Kalamkari is a type of hand-painted or block-printed cotton textile, produced in parts of India and in Iran. The word is derived from the Persian words ghalam (pen) and kari (craftmanship), meaning drawing with a pen (Ghalamkar).
There are two distinctive styles of kalamkari art in India - one, the Srikalahasti style and the other, the Machilipatnam style of art. The Srikalahasti style of Kalamkari, wherein the "kalam" or pen is used for free hand drawing of the subject and filling in the colours, is entirely hand worked. This style flowered around temples and their patronage and so had an almost religious identity - scrolls, temple hangings, chariot banners and the like, depicted deities and scenes taken from the great Hindu epics - Ramayana. Mahabarata, Puranas and the mythological classics. This style owes its present status to Smt. Kamaladevi Chattopadhayay who popularized the art as the first Chairperson of the All India Handicrafts Board.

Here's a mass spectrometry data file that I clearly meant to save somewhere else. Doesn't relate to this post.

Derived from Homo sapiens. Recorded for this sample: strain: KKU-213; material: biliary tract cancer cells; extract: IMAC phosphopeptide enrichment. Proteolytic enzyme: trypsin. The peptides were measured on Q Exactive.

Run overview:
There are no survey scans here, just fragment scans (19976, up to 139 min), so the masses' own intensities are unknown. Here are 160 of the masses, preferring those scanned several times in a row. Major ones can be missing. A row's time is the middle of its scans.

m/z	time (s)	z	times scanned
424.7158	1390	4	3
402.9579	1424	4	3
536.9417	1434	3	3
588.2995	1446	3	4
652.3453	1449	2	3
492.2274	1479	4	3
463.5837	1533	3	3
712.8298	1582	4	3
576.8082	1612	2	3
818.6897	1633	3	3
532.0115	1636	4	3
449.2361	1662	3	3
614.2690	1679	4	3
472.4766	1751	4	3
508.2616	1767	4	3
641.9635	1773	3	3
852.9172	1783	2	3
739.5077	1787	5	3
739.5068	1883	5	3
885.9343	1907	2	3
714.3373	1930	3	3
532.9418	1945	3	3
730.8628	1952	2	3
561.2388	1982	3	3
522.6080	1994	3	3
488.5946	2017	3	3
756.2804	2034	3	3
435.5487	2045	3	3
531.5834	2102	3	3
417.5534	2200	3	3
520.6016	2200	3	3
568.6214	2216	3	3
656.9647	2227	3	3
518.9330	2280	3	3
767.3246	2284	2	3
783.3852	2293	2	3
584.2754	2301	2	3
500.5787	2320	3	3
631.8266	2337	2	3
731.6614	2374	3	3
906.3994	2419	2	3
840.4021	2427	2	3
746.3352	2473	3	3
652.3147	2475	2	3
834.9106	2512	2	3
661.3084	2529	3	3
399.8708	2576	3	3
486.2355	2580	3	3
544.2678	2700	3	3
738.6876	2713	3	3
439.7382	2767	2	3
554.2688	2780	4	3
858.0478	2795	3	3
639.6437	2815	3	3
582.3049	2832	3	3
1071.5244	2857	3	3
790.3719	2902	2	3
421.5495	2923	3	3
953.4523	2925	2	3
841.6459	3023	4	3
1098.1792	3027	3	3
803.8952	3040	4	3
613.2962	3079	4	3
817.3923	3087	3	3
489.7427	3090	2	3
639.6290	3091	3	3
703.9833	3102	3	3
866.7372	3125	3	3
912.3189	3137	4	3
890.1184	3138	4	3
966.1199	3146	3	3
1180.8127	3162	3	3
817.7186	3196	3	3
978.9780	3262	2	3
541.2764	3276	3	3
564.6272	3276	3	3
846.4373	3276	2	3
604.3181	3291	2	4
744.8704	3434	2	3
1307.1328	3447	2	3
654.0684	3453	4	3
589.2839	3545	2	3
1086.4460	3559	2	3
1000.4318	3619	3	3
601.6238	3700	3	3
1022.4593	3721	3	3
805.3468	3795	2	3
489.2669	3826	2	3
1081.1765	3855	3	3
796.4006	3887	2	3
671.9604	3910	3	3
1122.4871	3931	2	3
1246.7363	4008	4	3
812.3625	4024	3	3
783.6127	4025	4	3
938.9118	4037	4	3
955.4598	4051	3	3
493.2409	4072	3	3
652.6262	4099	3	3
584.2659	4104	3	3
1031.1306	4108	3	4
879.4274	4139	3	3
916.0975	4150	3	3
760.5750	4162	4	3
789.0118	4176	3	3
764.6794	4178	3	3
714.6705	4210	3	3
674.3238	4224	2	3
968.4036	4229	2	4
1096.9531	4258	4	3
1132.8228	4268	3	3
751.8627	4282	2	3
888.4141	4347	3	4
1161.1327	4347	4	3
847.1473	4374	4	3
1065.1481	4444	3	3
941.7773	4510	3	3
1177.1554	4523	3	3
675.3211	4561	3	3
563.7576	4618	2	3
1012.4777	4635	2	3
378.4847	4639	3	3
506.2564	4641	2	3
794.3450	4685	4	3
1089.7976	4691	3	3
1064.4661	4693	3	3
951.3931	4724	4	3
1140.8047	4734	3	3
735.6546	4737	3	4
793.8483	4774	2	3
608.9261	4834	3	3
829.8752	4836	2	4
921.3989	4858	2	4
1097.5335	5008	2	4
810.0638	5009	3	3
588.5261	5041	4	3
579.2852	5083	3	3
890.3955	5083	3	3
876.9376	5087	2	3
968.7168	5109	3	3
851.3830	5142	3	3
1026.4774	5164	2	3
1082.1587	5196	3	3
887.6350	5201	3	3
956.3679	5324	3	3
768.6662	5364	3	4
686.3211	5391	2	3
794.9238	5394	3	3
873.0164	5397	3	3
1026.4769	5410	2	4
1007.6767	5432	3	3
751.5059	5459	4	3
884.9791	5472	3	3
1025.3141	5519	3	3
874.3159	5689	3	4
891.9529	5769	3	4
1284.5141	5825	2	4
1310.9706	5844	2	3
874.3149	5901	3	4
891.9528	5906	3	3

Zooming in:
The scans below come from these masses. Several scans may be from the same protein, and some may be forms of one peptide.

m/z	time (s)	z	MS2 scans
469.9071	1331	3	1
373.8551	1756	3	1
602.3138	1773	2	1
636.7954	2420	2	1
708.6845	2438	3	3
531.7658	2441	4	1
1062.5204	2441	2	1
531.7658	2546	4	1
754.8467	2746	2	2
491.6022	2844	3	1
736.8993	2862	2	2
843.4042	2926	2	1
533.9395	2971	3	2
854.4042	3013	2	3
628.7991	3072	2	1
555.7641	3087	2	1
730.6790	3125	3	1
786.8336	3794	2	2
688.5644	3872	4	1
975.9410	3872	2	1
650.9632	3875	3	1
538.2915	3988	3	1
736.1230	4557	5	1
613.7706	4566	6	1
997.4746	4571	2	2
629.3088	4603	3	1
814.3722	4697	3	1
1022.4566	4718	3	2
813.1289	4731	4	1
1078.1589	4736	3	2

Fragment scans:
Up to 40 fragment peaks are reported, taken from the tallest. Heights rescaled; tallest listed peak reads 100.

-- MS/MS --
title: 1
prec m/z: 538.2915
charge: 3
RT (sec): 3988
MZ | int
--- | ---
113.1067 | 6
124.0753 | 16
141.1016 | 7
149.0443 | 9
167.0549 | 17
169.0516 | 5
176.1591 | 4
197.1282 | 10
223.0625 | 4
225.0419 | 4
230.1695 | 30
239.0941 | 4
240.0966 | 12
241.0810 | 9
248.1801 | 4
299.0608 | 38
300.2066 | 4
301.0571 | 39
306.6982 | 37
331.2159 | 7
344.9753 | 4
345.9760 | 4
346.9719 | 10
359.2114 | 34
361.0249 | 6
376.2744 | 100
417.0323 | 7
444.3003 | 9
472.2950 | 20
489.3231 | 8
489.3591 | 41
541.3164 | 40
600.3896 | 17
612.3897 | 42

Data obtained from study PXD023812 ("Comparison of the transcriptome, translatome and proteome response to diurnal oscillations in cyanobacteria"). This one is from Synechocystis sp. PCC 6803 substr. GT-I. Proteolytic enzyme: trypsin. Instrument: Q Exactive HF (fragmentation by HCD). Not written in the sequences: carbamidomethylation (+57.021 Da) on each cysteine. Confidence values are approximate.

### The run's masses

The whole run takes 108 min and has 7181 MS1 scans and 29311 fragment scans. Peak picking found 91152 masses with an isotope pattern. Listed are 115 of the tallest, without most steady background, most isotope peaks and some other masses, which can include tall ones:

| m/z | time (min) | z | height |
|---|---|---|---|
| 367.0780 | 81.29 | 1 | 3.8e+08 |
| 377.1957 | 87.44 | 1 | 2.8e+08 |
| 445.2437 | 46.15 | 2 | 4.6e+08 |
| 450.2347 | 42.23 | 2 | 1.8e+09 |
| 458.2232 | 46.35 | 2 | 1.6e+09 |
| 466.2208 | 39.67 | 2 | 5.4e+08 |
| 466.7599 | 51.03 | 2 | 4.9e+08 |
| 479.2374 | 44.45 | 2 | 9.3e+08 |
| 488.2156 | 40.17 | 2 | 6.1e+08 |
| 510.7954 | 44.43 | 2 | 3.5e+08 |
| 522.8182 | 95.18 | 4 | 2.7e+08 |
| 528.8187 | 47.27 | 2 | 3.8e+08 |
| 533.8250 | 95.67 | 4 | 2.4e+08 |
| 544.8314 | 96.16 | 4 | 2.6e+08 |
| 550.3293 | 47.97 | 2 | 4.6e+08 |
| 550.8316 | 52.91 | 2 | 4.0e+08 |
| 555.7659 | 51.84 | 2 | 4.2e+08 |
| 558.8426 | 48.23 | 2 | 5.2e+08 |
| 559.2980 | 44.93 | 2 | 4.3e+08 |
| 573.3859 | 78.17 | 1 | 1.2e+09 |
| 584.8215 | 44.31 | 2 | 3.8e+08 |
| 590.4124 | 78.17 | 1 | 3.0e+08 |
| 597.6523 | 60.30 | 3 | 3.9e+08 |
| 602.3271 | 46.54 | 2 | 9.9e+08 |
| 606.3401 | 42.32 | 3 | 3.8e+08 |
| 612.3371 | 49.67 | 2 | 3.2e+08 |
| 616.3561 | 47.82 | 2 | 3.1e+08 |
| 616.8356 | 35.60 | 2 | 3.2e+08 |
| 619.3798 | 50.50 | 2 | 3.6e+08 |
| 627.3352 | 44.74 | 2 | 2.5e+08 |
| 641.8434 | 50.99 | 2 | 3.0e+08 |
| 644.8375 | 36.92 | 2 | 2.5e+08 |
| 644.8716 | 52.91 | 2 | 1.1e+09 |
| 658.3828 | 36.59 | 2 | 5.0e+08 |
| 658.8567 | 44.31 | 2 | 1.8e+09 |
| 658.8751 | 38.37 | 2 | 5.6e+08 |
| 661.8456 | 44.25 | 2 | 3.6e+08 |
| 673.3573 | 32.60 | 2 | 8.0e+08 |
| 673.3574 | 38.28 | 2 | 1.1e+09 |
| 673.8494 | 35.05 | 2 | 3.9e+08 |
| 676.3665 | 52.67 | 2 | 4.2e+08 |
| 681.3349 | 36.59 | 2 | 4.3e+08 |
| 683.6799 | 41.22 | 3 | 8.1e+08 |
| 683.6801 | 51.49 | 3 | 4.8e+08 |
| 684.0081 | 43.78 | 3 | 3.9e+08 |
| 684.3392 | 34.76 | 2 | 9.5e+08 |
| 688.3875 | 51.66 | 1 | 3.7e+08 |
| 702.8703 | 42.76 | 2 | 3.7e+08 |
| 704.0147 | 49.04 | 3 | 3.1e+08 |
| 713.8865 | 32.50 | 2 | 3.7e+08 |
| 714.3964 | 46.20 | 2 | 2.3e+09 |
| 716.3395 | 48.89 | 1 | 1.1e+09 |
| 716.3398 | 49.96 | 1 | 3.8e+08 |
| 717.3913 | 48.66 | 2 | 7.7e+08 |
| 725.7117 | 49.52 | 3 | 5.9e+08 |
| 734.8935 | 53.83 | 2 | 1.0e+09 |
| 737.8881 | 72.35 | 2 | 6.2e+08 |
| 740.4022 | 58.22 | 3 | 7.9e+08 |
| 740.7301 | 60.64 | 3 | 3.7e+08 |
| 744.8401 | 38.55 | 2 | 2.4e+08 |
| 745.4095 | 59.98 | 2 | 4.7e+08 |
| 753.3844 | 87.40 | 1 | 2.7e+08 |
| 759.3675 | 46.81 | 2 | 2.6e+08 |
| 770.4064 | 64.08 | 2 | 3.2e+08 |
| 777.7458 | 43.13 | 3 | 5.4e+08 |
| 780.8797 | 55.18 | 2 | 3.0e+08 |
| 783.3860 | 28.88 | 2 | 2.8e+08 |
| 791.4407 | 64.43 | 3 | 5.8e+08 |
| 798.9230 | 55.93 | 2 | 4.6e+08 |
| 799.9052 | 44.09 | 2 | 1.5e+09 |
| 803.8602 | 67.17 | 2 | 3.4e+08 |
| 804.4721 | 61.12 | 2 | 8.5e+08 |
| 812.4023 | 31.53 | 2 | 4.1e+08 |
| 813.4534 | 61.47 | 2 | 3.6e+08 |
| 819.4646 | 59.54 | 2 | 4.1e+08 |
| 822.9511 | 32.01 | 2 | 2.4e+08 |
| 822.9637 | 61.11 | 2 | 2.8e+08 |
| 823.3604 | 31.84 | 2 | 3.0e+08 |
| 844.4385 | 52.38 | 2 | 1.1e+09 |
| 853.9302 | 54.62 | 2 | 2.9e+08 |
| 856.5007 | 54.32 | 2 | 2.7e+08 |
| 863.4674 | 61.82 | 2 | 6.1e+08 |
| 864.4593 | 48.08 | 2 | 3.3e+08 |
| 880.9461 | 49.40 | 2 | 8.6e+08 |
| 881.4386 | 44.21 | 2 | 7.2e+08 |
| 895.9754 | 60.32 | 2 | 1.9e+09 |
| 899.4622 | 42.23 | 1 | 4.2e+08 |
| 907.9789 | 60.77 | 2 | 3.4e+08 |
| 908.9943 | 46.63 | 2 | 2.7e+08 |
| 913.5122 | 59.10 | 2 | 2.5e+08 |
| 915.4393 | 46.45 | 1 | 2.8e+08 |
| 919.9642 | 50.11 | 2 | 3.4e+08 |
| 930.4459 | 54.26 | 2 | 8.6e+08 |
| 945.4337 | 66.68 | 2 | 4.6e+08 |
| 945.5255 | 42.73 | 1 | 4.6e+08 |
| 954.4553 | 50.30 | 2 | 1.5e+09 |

To create the Kalakari look the cotton fabric gets its glossiness by immersing it for an hour in a mixture of Myrobalans and cow milk. Contours and reasons are then drawn with a point in bamboo soaked in a mixture of jagri fermented and water; one by one these are applied, then the vegetable dyes. After applying each color on to the motif, the Kalamkari fabric is washed after drying. Thus, each fabric can undergo up to 20 washes. Various effects are obtained by using cow dung, seeds, plants and crushed flowers to obtain natural dye.